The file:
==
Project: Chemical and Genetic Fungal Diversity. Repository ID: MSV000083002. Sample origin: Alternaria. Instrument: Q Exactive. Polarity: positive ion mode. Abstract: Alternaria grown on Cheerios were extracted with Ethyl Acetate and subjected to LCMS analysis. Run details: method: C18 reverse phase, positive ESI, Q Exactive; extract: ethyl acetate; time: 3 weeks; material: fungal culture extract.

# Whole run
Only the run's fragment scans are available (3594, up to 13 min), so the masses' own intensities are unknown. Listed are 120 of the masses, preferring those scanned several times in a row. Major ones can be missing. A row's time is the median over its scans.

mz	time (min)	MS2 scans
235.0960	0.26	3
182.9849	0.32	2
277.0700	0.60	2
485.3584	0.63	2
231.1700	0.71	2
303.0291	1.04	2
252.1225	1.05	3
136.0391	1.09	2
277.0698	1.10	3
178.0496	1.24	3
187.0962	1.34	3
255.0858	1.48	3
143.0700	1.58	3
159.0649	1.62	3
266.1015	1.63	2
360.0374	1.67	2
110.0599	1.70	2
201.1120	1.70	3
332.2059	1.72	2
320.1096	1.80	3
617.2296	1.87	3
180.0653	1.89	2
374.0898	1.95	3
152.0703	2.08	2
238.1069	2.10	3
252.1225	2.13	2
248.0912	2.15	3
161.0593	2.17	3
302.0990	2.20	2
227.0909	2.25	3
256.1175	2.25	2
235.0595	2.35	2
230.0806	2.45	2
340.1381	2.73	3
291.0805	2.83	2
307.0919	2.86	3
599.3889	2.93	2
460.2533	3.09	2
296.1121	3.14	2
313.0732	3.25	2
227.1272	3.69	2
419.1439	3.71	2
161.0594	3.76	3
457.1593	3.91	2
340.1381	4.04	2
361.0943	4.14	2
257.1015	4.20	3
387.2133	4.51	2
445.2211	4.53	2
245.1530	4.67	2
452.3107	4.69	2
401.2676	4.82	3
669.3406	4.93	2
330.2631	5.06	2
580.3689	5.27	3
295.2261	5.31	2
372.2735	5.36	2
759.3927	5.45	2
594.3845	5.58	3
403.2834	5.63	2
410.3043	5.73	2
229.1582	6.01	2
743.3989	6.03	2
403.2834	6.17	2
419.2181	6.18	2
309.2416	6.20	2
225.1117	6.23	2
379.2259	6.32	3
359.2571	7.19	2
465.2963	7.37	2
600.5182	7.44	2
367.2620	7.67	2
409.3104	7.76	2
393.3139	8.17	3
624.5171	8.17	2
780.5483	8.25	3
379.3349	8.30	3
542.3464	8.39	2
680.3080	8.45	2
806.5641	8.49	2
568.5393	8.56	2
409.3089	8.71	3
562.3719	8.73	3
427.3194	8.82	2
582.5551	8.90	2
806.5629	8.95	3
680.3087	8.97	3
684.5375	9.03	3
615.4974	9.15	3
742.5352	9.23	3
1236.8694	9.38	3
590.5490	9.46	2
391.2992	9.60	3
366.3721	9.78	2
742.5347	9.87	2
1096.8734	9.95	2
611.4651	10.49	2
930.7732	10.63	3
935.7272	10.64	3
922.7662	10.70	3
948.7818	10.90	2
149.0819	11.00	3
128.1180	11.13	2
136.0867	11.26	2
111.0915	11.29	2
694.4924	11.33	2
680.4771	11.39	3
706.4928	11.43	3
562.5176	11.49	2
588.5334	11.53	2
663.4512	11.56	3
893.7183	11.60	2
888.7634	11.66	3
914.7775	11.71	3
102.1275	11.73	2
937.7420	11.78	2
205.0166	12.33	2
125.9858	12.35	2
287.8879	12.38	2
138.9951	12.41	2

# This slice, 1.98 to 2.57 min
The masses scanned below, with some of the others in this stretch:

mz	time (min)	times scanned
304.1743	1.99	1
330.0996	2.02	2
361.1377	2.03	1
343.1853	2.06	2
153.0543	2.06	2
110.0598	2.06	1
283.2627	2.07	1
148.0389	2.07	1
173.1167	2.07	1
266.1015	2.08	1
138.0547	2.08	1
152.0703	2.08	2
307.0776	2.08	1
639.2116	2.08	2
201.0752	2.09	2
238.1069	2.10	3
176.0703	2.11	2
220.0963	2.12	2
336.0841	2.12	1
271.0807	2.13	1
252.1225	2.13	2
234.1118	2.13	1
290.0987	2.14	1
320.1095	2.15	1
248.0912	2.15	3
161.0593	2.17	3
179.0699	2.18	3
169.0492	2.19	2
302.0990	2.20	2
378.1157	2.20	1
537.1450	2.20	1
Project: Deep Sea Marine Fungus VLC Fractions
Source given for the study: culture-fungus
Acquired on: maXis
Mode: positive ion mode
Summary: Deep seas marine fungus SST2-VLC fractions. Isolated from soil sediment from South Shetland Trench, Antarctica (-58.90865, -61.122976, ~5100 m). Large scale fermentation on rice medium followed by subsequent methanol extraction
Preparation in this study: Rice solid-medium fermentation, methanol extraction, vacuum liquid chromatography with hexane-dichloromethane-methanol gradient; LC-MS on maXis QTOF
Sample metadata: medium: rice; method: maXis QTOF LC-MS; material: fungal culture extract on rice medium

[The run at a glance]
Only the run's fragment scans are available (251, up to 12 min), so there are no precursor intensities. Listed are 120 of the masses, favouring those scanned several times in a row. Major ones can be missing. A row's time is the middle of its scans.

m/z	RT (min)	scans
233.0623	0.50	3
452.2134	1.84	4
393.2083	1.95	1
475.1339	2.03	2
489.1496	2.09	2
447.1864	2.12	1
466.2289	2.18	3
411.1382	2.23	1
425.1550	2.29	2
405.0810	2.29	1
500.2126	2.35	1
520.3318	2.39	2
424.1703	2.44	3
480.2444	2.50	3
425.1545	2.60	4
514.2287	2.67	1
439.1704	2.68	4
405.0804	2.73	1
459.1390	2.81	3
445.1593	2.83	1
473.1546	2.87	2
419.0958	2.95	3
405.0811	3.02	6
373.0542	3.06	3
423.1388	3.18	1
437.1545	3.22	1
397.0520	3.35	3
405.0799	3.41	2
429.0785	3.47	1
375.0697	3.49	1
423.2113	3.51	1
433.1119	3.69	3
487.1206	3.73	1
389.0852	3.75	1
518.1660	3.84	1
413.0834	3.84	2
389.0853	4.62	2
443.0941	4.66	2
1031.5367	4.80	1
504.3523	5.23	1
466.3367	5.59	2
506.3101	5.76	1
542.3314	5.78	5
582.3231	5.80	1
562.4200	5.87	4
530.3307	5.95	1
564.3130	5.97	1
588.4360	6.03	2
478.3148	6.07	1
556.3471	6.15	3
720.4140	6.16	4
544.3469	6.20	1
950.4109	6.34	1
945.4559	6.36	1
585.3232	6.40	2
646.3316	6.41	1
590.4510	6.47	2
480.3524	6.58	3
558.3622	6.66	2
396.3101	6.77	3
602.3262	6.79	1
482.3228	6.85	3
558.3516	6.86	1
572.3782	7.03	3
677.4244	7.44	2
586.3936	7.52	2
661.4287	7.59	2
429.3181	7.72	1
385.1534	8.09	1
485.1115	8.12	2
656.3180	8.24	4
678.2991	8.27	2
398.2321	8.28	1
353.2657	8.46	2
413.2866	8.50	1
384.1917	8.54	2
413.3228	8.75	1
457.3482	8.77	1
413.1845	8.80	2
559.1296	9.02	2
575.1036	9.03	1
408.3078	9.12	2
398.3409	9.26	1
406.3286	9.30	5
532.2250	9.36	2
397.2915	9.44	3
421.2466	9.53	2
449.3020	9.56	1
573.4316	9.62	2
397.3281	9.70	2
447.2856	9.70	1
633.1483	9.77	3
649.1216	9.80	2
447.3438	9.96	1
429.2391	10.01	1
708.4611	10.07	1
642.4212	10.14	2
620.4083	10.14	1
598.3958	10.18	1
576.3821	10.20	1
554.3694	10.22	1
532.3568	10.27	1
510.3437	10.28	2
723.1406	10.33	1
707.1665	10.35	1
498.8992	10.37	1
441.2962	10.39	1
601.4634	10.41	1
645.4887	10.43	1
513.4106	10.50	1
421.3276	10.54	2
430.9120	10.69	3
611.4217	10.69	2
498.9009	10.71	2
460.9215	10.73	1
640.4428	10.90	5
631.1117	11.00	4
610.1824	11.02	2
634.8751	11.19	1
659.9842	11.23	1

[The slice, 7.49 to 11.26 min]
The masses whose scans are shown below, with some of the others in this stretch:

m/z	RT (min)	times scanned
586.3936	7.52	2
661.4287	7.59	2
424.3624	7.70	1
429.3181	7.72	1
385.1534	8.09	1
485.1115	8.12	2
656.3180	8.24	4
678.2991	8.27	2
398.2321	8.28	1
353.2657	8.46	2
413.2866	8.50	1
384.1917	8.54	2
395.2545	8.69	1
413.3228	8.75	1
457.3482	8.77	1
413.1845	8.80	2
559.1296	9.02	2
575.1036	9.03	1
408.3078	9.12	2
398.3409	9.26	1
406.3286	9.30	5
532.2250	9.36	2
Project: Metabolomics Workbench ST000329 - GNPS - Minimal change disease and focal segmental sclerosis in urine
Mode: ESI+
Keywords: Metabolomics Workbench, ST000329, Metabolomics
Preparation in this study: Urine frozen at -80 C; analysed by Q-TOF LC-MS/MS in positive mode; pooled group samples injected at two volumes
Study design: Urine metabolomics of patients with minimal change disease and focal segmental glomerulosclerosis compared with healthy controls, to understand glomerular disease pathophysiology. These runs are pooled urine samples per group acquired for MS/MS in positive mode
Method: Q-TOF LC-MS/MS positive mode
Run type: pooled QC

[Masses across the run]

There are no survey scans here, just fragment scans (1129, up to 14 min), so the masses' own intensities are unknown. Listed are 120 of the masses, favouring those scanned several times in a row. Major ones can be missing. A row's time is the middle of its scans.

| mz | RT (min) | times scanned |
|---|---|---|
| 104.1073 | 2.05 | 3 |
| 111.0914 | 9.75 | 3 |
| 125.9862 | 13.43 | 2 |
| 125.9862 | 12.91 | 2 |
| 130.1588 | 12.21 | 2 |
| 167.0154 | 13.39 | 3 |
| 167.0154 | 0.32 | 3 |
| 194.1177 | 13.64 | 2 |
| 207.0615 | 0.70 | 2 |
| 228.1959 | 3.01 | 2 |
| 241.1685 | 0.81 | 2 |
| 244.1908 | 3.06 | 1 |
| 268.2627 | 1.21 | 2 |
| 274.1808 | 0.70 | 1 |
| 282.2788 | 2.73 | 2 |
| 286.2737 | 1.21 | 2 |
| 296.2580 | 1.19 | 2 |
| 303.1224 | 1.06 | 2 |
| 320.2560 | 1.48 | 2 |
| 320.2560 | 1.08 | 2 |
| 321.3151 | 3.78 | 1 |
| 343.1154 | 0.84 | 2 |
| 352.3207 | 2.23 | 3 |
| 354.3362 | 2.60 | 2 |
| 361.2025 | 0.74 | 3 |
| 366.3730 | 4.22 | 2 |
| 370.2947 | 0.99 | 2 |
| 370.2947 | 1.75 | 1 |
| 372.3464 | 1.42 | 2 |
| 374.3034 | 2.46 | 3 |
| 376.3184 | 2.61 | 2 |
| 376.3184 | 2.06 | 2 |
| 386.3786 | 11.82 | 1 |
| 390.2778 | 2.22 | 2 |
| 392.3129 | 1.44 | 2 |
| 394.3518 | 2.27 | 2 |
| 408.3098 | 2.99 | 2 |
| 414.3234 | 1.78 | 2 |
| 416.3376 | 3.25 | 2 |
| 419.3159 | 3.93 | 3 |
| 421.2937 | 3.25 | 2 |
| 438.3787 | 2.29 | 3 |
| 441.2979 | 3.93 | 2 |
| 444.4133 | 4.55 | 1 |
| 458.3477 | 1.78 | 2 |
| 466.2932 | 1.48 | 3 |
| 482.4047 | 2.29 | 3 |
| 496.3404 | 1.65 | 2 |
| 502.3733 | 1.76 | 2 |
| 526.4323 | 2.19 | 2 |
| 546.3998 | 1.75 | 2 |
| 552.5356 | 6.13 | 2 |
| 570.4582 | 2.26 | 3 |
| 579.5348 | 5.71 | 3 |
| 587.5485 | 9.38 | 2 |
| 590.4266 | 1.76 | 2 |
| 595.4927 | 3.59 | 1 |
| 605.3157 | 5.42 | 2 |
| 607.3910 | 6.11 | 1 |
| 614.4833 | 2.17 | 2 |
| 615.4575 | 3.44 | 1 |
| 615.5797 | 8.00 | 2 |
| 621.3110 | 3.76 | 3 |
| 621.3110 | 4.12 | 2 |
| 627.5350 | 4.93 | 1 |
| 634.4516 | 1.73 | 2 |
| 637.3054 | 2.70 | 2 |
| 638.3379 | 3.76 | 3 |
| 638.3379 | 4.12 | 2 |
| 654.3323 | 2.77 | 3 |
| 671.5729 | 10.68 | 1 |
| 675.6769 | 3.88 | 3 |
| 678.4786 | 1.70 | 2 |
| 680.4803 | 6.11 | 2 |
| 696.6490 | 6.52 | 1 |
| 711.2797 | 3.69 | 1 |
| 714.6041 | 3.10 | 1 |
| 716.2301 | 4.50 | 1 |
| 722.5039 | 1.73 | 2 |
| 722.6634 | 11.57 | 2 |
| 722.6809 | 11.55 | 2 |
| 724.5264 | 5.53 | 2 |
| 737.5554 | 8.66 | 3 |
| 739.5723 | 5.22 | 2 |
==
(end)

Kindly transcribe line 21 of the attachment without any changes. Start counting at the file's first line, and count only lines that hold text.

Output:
110.0599	1.70	2